Building on the successes of EPAÆs regulatory and voluntary efforts to reduce emissions from diesel engines, EPA has created the National Clean Diesel Campaign (NCDC). The Campaign will work aggressively to reduce the pollution emitted from diesel engines across the country through the implementation of varied control strategies and the aggressive involvement of national, state, and local partners.

NCDC participants are committed to reducing diesel emissions and finding innovative ways to protect human health and the environment. To fully address the challenges of reducing diesel emissions the NCDC is using a multi-pronged approach:

EPA Issues New Notification of Regulated Activity Form

The Notification of Regulated Waste Activity form [EPA Form 8700-12] is used to obtain an EPA Identification Number and for the submission of a subsequent notification to update the information on your initial notification. A section is included with definitions for RCRA terms. The form is also used to notify the agency of your used oil and universal waste activities. You can download the new form from EPAÆs web site.

EPA Reaches Agreement With Aluminum Recovery Technologies

In Chicago on March 22, 2005, EPA Region 5 reached an agreement with Aluminum Recovery Technologies Inc. on alleged clean-air violations at the company's aluminum recovery plant at 2170 Production Road, Kendallville, Ind. EPA assessed a $100,000 penalty.

The agreement resolves an EPA administrative complaint filed last September alleging that ART had released more dioxins and furans from its plant than is allowed by federal regulations.

ART made operational changes at the plant, and follow-up testing showed compliance with dioxin and furan regulations.

"We are pleased that ART moved quickly to bring its dioxin and furan emissions into compliance with federal regulations," said Acting Regional Administrator Bharat Mathur. There is evidence that dioxins may cause liver damage and cancer in humans.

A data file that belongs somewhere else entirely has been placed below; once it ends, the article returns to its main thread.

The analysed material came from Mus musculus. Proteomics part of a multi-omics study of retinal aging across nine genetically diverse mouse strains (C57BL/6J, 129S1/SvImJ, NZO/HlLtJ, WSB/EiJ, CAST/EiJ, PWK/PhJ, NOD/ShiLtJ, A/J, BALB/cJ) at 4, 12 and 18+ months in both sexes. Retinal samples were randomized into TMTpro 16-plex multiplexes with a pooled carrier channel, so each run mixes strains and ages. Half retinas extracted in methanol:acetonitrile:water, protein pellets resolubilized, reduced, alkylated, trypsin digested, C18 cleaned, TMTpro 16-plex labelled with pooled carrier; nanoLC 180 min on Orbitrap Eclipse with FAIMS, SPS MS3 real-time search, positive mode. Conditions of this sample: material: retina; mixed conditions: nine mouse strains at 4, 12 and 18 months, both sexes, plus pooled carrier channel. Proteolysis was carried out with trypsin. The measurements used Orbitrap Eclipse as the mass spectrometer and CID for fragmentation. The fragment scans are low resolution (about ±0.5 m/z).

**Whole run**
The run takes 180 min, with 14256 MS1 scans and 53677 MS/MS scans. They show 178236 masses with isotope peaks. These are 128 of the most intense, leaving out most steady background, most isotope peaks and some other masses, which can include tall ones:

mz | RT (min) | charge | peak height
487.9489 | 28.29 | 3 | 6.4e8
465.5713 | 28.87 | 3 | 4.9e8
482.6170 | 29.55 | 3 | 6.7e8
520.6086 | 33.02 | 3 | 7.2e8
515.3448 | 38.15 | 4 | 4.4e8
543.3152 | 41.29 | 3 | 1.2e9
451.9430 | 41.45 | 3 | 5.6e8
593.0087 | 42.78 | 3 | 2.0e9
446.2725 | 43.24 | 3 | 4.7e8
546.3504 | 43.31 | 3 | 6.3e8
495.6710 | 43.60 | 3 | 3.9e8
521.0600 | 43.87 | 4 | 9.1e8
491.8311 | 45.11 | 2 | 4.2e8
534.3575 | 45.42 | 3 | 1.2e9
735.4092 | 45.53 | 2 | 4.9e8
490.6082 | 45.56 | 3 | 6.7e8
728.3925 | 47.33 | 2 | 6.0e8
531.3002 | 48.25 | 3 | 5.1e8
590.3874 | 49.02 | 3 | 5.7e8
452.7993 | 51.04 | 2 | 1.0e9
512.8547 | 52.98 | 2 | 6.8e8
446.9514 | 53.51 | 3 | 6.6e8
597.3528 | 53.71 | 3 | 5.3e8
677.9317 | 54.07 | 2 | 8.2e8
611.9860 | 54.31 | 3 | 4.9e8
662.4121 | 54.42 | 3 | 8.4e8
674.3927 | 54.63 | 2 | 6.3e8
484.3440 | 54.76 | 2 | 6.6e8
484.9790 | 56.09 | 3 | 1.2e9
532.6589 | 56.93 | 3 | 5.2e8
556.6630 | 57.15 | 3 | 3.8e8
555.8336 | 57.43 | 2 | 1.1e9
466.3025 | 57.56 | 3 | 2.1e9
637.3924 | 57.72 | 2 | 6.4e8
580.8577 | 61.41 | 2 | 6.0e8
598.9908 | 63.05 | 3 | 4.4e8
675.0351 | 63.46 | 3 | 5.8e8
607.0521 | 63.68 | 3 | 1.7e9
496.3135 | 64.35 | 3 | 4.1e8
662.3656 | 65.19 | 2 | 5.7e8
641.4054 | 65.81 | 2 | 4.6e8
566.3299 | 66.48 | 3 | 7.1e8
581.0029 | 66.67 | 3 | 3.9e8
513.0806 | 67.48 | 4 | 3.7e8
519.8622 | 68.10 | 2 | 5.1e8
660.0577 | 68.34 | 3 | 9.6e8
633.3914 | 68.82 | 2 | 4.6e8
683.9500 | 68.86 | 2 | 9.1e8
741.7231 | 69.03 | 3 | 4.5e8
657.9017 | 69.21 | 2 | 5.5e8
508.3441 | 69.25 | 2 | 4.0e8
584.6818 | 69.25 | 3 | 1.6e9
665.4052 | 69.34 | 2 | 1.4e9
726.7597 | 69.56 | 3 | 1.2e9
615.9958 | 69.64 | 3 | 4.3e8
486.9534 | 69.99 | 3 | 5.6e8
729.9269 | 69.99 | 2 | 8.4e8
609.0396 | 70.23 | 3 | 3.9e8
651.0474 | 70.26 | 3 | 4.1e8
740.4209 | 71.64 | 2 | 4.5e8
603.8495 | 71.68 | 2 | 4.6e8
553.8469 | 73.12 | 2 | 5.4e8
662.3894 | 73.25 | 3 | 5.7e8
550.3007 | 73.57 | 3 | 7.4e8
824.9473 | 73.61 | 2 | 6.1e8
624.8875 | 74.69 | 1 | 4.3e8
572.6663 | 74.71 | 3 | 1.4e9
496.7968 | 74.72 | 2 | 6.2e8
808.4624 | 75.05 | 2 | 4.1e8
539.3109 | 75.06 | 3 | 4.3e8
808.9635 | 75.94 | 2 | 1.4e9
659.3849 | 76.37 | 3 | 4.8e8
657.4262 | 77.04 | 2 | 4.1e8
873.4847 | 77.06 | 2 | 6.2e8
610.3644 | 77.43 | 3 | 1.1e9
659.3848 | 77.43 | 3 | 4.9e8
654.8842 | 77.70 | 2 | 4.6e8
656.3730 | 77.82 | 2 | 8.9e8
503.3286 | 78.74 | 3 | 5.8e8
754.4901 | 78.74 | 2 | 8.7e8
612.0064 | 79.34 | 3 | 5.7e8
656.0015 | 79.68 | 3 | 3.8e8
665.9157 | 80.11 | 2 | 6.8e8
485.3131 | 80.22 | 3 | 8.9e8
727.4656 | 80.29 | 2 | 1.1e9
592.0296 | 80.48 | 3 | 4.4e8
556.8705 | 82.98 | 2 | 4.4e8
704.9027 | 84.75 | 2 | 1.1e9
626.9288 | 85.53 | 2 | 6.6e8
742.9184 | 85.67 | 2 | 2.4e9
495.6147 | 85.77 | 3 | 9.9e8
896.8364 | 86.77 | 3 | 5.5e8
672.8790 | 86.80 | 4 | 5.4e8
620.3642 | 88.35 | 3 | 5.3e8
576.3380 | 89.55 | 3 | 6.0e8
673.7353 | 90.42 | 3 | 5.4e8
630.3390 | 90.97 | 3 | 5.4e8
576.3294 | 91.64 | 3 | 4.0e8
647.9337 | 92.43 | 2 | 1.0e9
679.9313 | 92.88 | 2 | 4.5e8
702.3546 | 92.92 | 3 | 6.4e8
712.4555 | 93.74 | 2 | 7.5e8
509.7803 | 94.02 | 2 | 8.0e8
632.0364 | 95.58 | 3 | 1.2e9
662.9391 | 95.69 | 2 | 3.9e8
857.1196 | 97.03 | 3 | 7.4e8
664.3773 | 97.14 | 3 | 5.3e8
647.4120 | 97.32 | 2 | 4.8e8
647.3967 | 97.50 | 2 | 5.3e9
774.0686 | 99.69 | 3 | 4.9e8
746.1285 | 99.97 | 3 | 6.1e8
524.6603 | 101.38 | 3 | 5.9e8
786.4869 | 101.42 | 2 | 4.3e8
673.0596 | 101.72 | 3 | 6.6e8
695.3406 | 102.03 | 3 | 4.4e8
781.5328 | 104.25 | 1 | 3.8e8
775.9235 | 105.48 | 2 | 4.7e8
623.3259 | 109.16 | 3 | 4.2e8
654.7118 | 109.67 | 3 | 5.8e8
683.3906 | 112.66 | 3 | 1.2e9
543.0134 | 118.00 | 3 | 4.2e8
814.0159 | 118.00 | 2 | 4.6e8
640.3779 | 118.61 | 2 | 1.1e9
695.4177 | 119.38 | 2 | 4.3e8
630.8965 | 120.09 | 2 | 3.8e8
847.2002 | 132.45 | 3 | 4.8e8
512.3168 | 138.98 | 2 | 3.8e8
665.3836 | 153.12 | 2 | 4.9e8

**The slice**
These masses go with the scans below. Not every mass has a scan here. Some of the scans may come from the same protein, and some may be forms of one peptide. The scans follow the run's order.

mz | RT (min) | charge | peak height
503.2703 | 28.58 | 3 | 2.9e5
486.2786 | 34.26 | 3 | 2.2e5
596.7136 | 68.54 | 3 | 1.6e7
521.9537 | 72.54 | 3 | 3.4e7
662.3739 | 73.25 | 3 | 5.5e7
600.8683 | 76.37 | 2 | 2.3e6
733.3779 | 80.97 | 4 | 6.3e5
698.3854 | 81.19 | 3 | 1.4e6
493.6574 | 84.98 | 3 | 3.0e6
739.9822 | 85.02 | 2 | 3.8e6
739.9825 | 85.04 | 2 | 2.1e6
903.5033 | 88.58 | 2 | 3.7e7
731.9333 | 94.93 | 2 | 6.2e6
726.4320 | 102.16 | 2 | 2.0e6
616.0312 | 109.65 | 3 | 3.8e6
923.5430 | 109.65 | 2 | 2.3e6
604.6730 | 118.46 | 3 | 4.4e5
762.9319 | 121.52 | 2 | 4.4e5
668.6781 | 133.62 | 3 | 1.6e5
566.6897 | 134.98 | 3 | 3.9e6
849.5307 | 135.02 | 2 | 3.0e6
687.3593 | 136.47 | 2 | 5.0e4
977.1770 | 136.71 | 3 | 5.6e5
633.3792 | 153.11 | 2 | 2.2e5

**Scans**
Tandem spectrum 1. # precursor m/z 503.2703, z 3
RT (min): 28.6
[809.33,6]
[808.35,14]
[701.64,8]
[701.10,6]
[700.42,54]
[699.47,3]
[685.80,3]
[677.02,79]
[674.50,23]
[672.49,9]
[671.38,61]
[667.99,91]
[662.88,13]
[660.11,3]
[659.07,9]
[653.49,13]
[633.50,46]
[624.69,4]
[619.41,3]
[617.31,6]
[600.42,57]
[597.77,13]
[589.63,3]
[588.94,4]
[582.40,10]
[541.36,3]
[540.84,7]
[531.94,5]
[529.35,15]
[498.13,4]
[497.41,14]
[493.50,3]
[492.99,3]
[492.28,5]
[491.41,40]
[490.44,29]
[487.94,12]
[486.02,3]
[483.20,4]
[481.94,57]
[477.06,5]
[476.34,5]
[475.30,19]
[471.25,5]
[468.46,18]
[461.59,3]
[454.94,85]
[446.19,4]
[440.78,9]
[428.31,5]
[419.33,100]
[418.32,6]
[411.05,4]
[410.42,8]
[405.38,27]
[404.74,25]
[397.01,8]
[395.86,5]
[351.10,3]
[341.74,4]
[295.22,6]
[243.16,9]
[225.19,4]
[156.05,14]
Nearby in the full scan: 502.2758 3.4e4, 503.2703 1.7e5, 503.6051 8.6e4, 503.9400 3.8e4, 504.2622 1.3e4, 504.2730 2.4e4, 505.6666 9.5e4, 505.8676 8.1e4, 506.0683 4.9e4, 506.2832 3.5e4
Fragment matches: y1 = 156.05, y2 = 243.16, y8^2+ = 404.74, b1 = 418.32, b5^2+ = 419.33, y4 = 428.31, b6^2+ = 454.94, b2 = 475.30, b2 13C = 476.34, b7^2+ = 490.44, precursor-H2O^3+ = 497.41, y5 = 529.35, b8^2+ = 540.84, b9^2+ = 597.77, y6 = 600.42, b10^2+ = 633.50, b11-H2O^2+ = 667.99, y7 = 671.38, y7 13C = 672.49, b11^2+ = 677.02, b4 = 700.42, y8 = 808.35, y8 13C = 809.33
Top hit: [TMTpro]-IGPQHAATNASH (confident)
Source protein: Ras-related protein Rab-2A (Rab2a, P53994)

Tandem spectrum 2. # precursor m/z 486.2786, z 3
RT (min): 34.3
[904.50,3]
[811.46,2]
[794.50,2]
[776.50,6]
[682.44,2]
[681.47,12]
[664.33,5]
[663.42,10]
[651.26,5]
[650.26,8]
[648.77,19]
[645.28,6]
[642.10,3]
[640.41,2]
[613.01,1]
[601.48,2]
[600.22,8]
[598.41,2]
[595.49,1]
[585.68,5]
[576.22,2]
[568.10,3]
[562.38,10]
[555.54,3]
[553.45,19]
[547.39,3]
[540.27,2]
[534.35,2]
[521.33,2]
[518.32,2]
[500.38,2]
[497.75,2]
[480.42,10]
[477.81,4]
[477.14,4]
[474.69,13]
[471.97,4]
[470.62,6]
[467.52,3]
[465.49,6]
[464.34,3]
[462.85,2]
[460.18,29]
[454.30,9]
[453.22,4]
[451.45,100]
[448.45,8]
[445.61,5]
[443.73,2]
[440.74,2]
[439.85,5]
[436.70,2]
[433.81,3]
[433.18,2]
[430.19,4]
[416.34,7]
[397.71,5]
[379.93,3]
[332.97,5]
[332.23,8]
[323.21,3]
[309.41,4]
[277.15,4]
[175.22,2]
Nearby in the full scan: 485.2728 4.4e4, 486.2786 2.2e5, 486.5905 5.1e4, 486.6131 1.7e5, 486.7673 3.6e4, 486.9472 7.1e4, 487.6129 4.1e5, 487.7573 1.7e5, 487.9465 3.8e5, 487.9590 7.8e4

EPA Training: Behavior of Light Non-Aqueous Phase Liquids (LNAPLs) in the Subsurface

The Remediation Technologies Development Forum (RTDF) Non-Aqueous Phase Liquid (NAPL) Cleanup Alliance has prepared a course on light non-aqueous phase liquids, or LNAPLs, and their impacts in the subsurface. This course provides a basic description of the behavior of LNAPLs (specifically, petroleum hydrocarbon liquids) in the subsurface. It helps explain what many have observed in the field for years: As LNAPLs are removed from the subsurface, LNAPLs remaining are increasingly difficult to recover.

The training presents the technical concepts involved in LNAPL behavior, discusses the application of these concepts to real world situations, and explores how heterogeneity and other factors affect LNAPL behavior and complicate recovery. This training will be particularly useful to: Regulators who evaluate work plans and recommend LNAPL remedial strategies; hydrogeologists who make quantitative predictions about LNAPL volume, migration, and recovery to support these recommendations; and anyone who needs basic information about the nature of petroleum hydrocarbons in the subsurface.